X-linked Sentence Examples
Subsequently, five further families have been identified, some of which also include individuals with X-linked mental retardation without infantile spasms 48-52.
Includes X-linked recessive and Autosomal recessive modes of inheritance.
Inheritance patterns within this group include X-linked recessive, autosomal dominant, and autosomal recessive.
In X-linked EDS, a specific gene on the X chromosome must be changed.
However, because males only have one X-chromosome, they are affected if an X-linked recessive EDS gene is changed on their single X-chromosome.
X-linked recessive EDS is accompanied by a slightly more complicated pattern of inheritance.
If a father with an X-linked recessive form of EDS passes a copy of his X chromosome to his children, the sons will be unaffected and the daughters will be carriers.
If a mother is a carrier for an X-linked recessive form of EDS, she may have affected or unaffected sons, or carrier or unaffected daughters, depending on the second sex chromosome inherited from the father.
This condition has an X-linked, recessive pattern of inheritance, meaning that the defective gene is carried on the X chromosome.
Because this is an X-linked condition, it occurs only in boys.Advertisement
Children with X-linked SCID have low T-cell and natural killer (NK) cell levels but elevated B-cell levels.
In this form of SCID the lymphocyte or white blood evaluation is identical to X-linked SCID but is autosomal recessive and, therefore, occurs in girls and boys.
Unlike the other MPS conditions, MPS II is inherited in an X-linked recessive manner, which means that the gene causing the condition is located on the X chromosome, one of the two sex chromosomes.
X-linked gene-A gene carried on the X chromosome, one of the two sex chromosomes.
X-linked adrenoleukodystrophy (X-ALD), a sex-linked disorder characterized by progressive symptoms that begin as behavioral changes, muscle weakness, and speech difficulties.Advertisement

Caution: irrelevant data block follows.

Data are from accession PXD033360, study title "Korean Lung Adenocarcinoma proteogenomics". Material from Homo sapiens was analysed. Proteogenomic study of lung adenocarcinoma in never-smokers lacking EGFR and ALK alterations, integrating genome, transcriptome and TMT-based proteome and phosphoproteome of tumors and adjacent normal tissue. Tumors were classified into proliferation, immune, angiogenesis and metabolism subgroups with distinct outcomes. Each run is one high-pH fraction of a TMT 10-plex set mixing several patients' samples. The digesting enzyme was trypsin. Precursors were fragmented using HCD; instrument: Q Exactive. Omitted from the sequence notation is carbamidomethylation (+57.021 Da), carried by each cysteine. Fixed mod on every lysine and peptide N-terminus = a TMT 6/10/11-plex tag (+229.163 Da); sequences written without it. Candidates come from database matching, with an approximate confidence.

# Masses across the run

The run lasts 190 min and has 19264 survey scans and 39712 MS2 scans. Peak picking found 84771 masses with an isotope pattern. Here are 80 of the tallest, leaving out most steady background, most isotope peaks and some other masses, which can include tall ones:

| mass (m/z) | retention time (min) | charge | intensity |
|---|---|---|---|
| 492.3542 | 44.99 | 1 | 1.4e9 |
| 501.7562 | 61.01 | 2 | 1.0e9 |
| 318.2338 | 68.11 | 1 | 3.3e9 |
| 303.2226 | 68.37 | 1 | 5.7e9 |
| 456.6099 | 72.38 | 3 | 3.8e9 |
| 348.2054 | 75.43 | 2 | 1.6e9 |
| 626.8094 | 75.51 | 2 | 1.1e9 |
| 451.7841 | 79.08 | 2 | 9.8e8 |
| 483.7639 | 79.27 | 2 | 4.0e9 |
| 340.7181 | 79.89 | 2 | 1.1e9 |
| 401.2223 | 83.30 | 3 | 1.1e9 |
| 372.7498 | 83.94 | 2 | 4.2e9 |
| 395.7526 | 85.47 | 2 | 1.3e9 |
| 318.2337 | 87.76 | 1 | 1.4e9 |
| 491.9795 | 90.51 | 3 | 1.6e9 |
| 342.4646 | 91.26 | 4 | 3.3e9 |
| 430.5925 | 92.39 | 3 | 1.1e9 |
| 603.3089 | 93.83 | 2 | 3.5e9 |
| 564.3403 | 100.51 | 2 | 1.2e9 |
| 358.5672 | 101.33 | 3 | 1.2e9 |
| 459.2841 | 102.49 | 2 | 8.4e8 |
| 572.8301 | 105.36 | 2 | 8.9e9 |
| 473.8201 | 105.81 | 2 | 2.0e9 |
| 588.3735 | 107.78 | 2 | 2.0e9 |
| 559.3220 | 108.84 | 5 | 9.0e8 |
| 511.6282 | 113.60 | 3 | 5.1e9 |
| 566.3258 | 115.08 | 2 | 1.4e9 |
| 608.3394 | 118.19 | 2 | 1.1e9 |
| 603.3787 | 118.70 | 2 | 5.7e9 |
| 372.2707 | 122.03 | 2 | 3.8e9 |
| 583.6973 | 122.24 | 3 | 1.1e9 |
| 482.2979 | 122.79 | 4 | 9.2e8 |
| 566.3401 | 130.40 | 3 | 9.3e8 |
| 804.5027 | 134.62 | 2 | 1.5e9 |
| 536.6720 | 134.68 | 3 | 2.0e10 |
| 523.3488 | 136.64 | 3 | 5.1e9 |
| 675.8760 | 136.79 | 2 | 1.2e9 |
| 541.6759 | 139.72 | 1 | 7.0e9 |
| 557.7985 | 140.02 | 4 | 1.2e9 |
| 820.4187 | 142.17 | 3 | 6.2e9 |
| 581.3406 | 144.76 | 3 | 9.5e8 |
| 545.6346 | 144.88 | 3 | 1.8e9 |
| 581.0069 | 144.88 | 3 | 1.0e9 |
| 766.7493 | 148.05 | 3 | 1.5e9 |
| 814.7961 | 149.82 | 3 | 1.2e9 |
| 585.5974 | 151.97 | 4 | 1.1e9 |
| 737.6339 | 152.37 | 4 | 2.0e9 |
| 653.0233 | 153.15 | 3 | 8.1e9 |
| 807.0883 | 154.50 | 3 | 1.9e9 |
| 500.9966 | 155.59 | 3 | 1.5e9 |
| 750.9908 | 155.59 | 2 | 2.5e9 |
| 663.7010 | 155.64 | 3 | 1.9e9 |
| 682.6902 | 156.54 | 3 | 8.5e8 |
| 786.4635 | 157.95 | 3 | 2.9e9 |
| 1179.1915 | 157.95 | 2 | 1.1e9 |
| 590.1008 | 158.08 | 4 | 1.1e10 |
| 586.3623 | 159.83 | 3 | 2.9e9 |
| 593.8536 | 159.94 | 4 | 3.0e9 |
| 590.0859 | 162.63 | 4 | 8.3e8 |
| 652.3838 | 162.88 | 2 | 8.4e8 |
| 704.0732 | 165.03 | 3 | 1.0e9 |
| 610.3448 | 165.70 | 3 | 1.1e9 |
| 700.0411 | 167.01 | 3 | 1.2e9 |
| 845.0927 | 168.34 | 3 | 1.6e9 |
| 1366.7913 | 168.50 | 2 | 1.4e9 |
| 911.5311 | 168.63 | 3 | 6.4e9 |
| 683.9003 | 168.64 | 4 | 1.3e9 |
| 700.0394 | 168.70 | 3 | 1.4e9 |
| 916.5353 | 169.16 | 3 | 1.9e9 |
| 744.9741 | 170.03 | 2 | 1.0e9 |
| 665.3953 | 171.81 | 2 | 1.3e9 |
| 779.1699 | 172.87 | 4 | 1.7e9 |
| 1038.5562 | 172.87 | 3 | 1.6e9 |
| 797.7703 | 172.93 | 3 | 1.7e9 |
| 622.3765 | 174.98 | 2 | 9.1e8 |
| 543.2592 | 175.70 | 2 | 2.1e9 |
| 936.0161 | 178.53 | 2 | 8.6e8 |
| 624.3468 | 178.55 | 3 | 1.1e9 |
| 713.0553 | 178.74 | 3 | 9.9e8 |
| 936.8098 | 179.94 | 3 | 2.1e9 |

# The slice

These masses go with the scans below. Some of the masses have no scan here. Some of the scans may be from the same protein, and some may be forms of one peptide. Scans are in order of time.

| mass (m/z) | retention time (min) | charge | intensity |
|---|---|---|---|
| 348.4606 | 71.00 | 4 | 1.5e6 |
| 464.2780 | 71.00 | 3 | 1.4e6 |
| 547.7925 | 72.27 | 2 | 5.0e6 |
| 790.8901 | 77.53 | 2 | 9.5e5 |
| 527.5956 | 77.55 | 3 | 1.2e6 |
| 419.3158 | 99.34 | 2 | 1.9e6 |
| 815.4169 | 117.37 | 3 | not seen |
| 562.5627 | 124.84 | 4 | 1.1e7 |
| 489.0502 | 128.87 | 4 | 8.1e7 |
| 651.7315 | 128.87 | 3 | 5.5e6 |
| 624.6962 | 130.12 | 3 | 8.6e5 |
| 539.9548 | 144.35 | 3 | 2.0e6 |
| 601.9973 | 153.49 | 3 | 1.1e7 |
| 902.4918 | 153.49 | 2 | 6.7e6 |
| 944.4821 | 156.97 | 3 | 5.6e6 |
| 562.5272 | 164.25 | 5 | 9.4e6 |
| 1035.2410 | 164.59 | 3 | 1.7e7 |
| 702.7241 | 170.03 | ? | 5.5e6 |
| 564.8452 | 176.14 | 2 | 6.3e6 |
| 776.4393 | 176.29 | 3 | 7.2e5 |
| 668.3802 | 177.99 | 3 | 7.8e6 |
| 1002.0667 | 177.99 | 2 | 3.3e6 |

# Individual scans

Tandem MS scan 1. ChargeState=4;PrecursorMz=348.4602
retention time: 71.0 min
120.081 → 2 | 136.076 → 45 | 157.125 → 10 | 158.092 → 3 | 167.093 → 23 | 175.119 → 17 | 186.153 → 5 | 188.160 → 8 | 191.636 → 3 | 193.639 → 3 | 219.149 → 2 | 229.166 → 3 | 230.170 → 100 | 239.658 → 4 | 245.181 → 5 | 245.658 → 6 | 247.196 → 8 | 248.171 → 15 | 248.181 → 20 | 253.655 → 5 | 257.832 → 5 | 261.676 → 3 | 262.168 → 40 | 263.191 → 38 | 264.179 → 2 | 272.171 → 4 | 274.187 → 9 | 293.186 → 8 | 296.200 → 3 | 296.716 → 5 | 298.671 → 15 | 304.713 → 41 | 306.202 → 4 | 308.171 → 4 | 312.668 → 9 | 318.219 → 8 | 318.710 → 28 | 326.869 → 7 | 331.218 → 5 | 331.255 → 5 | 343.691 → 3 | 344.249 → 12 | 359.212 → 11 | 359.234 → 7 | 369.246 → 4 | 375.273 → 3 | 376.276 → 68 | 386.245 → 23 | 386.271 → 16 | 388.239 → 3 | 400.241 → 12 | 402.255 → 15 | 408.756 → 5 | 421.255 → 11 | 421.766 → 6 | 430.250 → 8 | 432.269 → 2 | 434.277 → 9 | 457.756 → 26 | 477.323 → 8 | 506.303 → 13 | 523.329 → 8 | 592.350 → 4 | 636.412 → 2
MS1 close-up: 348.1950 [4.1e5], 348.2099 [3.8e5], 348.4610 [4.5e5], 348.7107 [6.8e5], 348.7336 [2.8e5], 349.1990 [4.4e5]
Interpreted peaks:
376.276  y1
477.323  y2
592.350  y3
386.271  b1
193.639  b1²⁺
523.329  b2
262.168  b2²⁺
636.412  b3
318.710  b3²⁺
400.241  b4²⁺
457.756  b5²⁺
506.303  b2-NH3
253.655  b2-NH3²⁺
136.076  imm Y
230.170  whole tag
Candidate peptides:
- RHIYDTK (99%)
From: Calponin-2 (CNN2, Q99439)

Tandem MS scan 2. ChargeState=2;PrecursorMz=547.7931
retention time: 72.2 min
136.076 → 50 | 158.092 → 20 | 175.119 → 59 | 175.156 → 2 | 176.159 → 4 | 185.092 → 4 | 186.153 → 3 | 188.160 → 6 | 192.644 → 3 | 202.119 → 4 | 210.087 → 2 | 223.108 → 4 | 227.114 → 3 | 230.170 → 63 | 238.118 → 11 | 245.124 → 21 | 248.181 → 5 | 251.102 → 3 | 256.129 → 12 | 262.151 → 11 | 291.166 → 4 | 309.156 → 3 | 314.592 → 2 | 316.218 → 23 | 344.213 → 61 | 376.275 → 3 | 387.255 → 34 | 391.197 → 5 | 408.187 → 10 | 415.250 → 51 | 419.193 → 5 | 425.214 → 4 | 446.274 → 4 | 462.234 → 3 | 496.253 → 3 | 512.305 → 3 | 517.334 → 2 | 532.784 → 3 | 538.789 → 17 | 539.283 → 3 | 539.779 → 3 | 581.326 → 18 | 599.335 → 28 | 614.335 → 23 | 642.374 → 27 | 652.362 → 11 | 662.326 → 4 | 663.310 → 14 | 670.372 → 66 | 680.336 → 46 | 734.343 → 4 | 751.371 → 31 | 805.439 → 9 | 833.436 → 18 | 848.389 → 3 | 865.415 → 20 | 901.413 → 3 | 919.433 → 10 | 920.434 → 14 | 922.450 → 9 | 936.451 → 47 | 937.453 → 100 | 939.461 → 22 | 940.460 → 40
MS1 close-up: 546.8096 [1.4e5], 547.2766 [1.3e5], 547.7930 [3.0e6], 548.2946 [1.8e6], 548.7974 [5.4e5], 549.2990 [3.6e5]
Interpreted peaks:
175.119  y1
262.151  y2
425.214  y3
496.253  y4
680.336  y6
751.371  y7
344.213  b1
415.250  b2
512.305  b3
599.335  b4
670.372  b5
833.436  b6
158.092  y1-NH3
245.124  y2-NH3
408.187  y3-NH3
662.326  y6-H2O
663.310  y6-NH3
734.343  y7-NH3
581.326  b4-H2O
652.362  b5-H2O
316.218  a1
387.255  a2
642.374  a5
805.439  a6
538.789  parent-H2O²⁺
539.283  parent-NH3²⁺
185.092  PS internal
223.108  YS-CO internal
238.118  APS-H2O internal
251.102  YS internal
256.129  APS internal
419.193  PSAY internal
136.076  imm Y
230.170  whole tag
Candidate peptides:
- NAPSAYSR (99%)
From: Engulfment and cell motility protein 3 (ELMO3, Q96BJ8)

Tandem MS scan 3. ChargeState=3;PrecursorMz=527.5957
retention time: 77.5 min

The more common of the two, known as X-linked hyper-IgM syndrome (XHIM), is caused by an abnormal gene on the X chromosome and affects only boys.
X-linked diseases include DMD, BMD, and EDMD.
Women are not usually affected by X-linked diseases, since they will likely have one unaffected copy between the two chromosomes.
Women carriers of X-linked diseases have a one-in-two chance of passing the flawed gene on to each child born.
X-linked agammaglobulinemia is an inherited disease stemming from a defect on the X chromosome, consequently affecting more males than females.Advertisement
X-linked hypogammaglobulinemia can occur in combination with growth hormone (GH) deficiency, producing short stature and delayed puberty, primarily in boys but also occurring in girls.
Those that are X-linked occur more in males than females; other immunoglobulin deficiencies occur equally in both sexes.
X-linked agammaglobulinemia is an example of this disease.
The congenital immunodeficiency disorder, Bruton's agammaglobulinemia, also known as X-linked agammaglobulinemia, results in a decrease or absence of B lymphocytes and, therefore, a decreased ability to make antibodies.
The most common form of SCID is X-linked, i.e. the defect is on the X chromosome and, therefore, occurs only in boys.Advertisement
Bruton's agammaglobulinemia is also known as X-linked agammaglobulinemia (XLA).
This is why diseases associated with X linked genes are usually much more common in boys than in girls.
This form of spinal muscular atrophy only affects men; it is an X-linked recessive disorder, meaning that the defective gene is passed from mother to son.
Congenital nystagmus may be transmitted genetically, either as an autosomal recessive or dominant, or as an X-linked recessive trait.
For example, Leber's amaurosis is an autosomal dominant trait and albinism is X-linked.
The mild form, X-linked thrombocytopenia, is also caused by mutations in this same gene.
A less severe form of the disease, X-linked thrombocytopenia, affects mainly the platelets.
This may be particularly important for female relatives on the maternal side of a family where a male baby has an X-linked immunodeficiency.